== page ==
Blog » STRASBOURG RULED: AN UNFAIRLY FAST JUDGEMENT
STRASBOURG RULED: AN UNFAIRLY FAST JUDGEMENT
20 December 2017
The European Court of Human Rights usually condemns Hungary because of too slow legal proceedings, breaching the fair trial principle as human right. However, the latest judgment of the Court, condemning Hungary was delivered because of a too fast judicial decision.
The employer filed a review procedure in front of the Curia (Supreme Court of Hungary), seeking the rejection of the employee’s claim. The Curia sent the employer’s request for review to the employee, so that the latter can make observations within 8 days.
The employee received the letter of the Curia on the 7th June 2010, and through his lawyer, made his observation within the 8 days’ deadline, on 14th June 2010. The same day the employee’s lawyer posted the letter to the Curia, who received the observations on 17th June 2010.
The only problem is that a day before, on the 16th June 2010, the Curia delivered its judgment and by overturning the second instance court judgment, dismissed the claim of the employee.
The Judgment of the European Court of Human Rights
The employee, who lost his case in front of the Curia started proceedings against Hungary, for infringement his right to fair trial, because the Curia closed the case without hearing him and waiting for his observations to the counterparty’s request for review.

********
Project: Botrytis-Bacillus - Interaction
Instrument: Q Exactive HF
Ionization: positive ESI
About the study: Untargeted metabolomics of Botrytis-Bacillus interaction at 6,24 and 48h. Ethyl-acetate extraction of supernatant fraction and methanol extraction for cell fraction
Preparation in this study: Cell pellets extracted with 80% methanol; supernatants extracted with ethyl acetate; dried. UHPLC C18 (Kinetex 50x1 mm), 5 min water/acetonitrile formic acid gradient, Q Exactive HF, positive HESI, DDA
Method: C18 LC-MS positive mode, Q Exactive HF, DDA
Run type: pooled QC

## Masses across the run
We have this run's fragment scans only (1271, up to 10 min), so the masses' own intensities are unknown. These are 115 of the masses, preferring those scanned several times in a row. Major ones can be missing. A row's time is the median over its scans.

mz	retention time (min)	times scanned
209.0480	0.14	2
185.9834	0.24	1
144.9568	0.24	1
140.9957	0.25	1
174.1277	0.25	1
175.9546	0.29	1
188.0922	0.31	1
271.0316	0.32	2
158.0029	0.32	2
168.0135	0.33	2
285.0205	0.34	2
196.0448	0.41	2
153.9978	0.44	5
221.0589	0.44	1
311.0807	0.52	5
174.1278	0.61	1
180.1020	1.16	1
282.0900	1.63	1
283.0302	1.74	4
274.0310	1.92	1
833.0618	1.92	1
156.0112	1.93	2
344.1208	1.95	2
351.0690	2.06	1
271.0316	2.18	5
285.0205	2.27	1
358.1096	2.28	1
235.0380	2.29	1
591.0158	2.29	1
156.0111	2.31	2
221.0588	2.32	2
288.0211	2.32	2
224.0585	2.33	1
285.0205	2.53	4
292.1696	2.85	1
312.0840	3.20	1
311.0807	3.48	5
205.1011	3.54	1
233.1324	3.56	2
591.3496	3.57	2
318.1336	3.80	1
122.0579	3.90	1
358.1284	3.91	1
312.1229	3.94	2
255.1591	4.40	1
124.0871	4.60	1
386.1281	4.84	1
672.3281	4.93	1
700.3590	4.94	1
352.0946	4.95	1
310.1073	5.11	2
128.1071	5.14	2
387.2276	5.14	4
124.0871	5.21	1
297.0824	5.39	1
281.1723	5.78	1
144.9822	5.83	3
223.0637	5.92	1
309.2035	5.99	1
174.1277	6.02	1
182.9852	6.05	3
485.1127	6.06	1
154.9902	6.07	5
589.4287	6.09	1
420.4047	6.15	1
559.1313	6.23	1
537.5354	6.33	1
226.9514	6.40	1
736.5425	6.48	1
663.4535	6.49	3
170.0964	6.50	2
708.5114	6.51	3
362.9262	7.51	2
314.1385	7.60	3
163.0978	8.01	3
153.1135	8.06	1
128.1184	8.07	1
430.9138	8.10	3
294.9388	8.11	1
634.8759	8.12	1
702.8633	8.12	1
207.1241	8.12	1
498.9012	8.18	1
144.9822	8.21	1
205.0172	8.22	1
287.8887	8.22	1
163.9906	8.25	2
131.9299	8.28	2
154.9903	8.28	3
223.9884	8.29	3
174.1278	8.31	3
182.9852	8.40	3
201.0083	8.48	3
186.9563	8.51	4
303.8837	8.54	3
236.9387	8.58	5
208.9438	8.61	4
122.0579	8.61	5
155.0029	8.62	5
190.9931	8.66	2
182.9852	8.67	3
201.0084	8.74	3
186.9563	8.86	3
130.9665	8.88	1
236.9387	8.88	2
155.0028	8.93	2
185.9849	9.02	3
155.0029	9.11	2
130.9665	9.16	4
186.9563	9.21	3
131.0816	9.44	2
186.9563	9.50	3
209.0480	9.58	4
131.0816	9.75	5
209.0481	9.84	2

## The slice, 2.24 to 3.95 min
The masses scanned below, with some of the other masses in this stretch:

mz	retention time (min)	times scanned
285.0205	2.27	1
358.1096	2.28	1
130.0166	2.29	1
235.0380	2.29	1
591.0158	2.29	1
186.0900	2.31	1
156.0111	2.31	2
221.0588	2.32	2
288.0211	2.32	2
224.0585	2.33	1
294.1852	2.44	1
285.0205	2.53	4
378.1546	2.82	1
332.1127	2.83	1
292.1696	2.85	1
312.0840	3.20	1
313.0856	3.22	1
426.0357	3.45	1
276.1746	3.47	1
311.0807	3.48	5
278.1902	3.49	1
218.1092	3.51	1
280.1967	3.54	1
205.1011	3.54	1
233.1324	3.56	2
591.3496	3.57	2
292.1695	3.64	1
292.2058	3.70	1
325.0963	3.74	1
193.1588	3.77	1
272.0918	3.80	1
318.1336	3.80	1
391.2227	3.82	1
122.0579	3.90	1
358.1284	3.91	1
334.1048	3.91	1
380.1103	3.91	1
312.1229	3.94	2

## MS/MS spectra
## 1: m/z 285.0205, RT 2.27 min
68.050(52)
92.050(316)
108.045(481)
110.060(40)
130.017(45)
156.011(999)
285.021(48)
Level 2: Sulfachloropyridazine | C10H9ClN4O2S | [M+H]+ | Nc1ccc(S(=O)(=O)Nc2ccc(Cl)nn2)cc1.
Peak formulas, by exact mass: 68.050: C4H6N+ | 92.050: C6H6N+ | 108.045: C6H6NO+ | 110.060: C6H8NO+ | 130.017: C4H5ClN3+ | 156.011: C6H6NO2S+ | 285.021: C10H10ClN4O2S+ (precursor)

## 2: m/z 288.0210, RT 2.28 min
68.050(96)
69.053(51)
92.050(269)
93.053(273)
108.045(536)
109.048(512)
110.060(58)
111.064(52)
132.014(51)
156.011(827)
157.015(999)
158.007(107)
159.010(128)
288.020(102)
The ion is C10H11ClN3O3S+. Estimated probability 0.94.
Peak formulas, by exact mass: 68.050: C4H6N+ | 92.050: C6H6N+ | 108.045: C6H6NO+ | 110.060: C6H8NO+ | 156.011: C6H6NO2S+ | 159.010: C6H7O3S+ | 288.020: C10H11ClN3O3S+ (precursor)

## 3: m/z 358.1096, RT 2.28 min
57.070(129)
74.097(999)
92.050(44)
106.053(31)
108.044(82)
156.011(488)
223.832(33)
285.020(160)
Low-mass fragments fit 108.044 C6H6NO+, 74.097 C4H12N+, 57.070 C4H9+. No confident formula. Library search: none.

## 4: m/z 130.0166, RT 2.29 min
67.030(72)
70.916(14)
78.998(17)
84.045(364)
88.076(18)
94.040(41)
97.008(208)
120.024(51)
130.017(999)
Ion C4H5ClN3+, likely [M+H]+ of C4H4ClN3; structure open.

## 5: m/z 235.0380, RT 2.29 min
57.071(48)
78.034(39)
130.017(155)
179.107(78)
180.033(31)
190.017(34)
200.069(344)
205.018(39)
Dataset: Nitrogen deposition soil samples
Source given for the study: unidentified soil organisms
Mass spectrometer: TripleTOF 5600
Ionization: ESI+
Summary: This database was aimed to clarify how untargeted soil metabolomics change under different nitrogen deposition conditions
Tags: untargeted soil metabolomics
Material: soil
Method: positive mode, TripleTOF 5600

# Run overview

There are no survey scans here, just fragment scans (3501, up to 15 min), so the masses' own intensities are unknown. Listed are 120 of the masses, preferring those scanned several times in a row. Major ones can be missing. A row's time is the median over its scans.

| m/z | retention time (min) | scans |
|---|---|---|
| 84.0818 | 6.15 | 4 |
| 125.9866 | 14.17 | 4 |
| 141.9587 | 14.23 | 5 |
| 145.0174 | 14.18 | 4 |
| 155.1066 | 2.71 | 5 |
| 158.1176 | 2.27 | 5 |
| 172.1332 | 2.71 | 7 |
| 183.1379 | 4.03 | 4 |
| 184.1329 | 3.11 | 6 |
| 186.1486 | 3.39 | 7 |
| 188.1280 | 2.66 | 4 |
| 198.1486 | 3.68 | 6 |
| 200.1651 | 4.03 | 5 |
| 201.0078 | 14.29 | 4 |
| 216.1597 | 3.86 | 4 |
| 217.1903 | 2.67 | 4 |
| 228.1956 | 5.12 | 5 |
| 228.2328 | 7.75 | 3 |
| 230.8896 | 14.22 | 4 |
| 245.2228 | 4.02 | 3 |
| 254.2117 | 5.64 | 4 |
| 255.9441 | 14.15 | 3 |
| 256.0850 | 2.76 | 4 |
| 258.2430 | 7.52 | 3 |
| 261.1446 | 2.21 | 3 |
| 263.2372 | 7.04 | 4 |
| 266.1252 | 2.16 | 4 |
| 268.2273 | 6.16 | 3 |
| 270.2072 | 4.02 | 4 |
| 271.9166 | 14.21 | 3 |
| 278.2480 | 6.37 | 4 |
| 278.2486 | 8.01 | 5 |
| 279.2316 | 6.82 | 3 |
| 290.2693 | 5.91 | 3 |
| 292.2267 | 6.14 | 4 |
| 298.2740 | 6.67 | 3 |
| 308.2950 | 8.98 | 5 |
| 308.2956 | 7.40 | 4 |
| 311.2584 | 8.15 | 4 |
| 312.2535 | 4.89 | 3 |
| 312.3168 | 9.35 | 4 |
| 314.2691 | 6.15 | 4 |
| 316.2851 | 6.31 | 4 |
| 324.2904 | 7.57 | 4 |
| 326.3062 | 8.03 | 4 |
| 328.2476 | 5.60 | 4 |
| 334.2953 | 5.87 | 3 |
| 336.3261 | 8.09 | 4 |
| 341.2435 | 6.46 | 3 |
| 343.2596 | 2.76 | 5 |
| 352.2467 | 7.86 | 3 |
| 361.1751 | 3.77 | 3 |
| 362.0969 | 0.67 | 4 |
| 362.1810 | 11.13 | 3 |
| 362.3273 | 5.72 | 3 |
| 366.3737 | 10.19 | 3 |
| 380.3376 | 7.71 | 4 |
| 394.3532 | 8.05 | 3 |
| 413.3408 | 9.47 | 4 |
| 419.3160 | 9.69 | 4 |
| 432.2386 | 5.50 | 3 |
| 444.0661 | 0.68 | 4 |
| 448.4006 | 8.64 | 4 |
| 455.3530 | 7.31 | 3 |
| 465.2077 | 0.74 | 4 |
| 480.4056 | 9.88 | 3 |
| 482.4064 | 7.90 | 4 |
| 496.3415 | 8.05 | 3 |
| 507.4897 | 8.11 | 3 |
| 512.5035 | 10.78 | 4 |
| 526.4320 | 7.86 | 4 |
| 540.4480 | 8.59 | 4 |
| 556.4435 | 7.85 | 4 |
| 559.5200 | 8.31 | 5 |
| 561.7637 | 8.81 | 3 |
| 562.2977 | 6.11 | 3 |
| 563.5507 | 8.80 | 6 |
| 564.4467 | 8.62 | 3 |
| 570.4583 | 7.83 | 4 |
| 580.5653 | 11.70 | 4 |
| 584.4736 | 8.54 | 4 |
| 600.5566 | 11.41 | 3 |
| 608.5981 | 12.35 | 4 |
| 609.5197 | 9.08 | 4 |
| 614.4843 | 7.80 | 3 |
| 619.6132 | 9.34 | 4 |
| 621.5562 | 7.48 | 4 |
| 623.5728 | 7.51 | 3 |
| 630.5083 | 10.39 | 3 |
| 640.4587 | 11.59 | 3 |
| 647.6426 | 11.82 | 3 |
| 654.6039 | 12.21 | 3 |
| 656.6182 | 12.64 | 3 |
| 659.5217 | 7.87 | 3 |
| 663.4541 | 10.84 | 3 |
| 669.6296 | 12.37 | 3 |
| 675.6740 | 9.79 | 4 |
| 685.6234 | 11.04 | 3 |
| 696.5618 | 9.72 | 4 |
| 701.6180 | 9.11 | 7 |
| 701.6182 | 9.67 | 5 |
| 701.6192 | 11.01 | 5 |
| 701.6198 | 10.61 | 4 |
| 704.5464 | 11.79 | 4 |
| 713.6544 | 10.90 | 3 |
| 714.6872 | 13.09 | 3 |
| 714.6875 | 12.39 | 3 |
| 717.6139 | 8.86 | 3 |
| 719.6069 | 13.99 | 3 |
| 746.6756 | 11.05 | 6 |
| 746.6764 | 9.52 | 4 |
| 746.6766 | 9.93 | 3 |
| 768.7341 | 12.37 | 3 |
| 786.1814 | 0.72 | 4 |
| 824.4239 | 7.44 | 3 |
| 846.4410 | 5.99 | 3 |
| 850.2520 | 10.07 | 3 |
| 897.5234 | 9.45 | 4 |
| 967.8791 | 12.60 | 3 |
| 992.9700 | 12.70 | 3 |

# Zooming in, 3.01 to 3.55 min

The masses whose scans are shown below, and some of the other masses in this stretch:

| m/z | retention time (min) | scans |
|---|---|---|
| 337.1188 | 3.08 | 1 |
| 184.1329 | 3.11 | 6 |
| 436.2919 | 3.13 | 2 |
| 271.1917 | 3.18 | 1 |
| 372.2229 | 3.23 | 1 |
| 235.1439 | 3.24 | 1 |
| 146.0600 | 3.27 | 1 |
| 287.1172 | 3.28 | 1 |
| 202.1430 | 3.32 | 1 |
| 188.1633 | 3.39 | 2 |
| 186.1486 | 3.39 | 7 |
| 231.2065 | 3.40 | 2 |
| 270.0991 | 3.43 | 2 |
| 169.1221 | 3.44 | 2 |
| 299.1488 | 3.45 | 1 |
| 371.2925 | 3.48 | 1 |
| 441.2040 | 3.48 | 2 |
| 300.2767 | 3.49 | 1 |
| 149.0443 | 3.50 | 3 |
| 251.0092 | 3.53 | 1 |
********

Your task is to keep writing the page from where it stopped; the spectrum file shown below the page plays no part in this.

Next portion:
As a formal defense, the Hungarian government invoked the lack of exhaustion of domestic remedies, because, in its view, the employee should have started a domestic litigation for damage caused by the judiciary in front of the Hungarian Courts.
The European Court of Human Rights emphasized that only those remedies must be exhausted, which are efficient, however a domestic litigation for damage caused by the judiciary is not as such, because in a new proceedings against the court causing the damage, the original labour litigation could not be reopened, and the observations of the employee, disregarded by the Curia, could not be heard again to have a fully adversarial adjudication.
Based on the above the European Court of Human Rights heard the case to the merits, and established that the employee’s right to fair trial was infringed, when the Curia delivered its judgment on the day following the expiry of the 8 days’ deadline, without waiting for the observations of employee, posted in due time.
By this decision the European Court of Human Rights shifted away from its earlier judgments, where it was of the opinion, that in case of illegal judicial or administrative decisions, at first the applicants have to start domestic litigation for damages, and they can turn to Strasbourg only after losing these domestic proceedings.
The forthcoming case law will decide if this is a new trend or only an isolated decision made because of the individual circumstances of the case.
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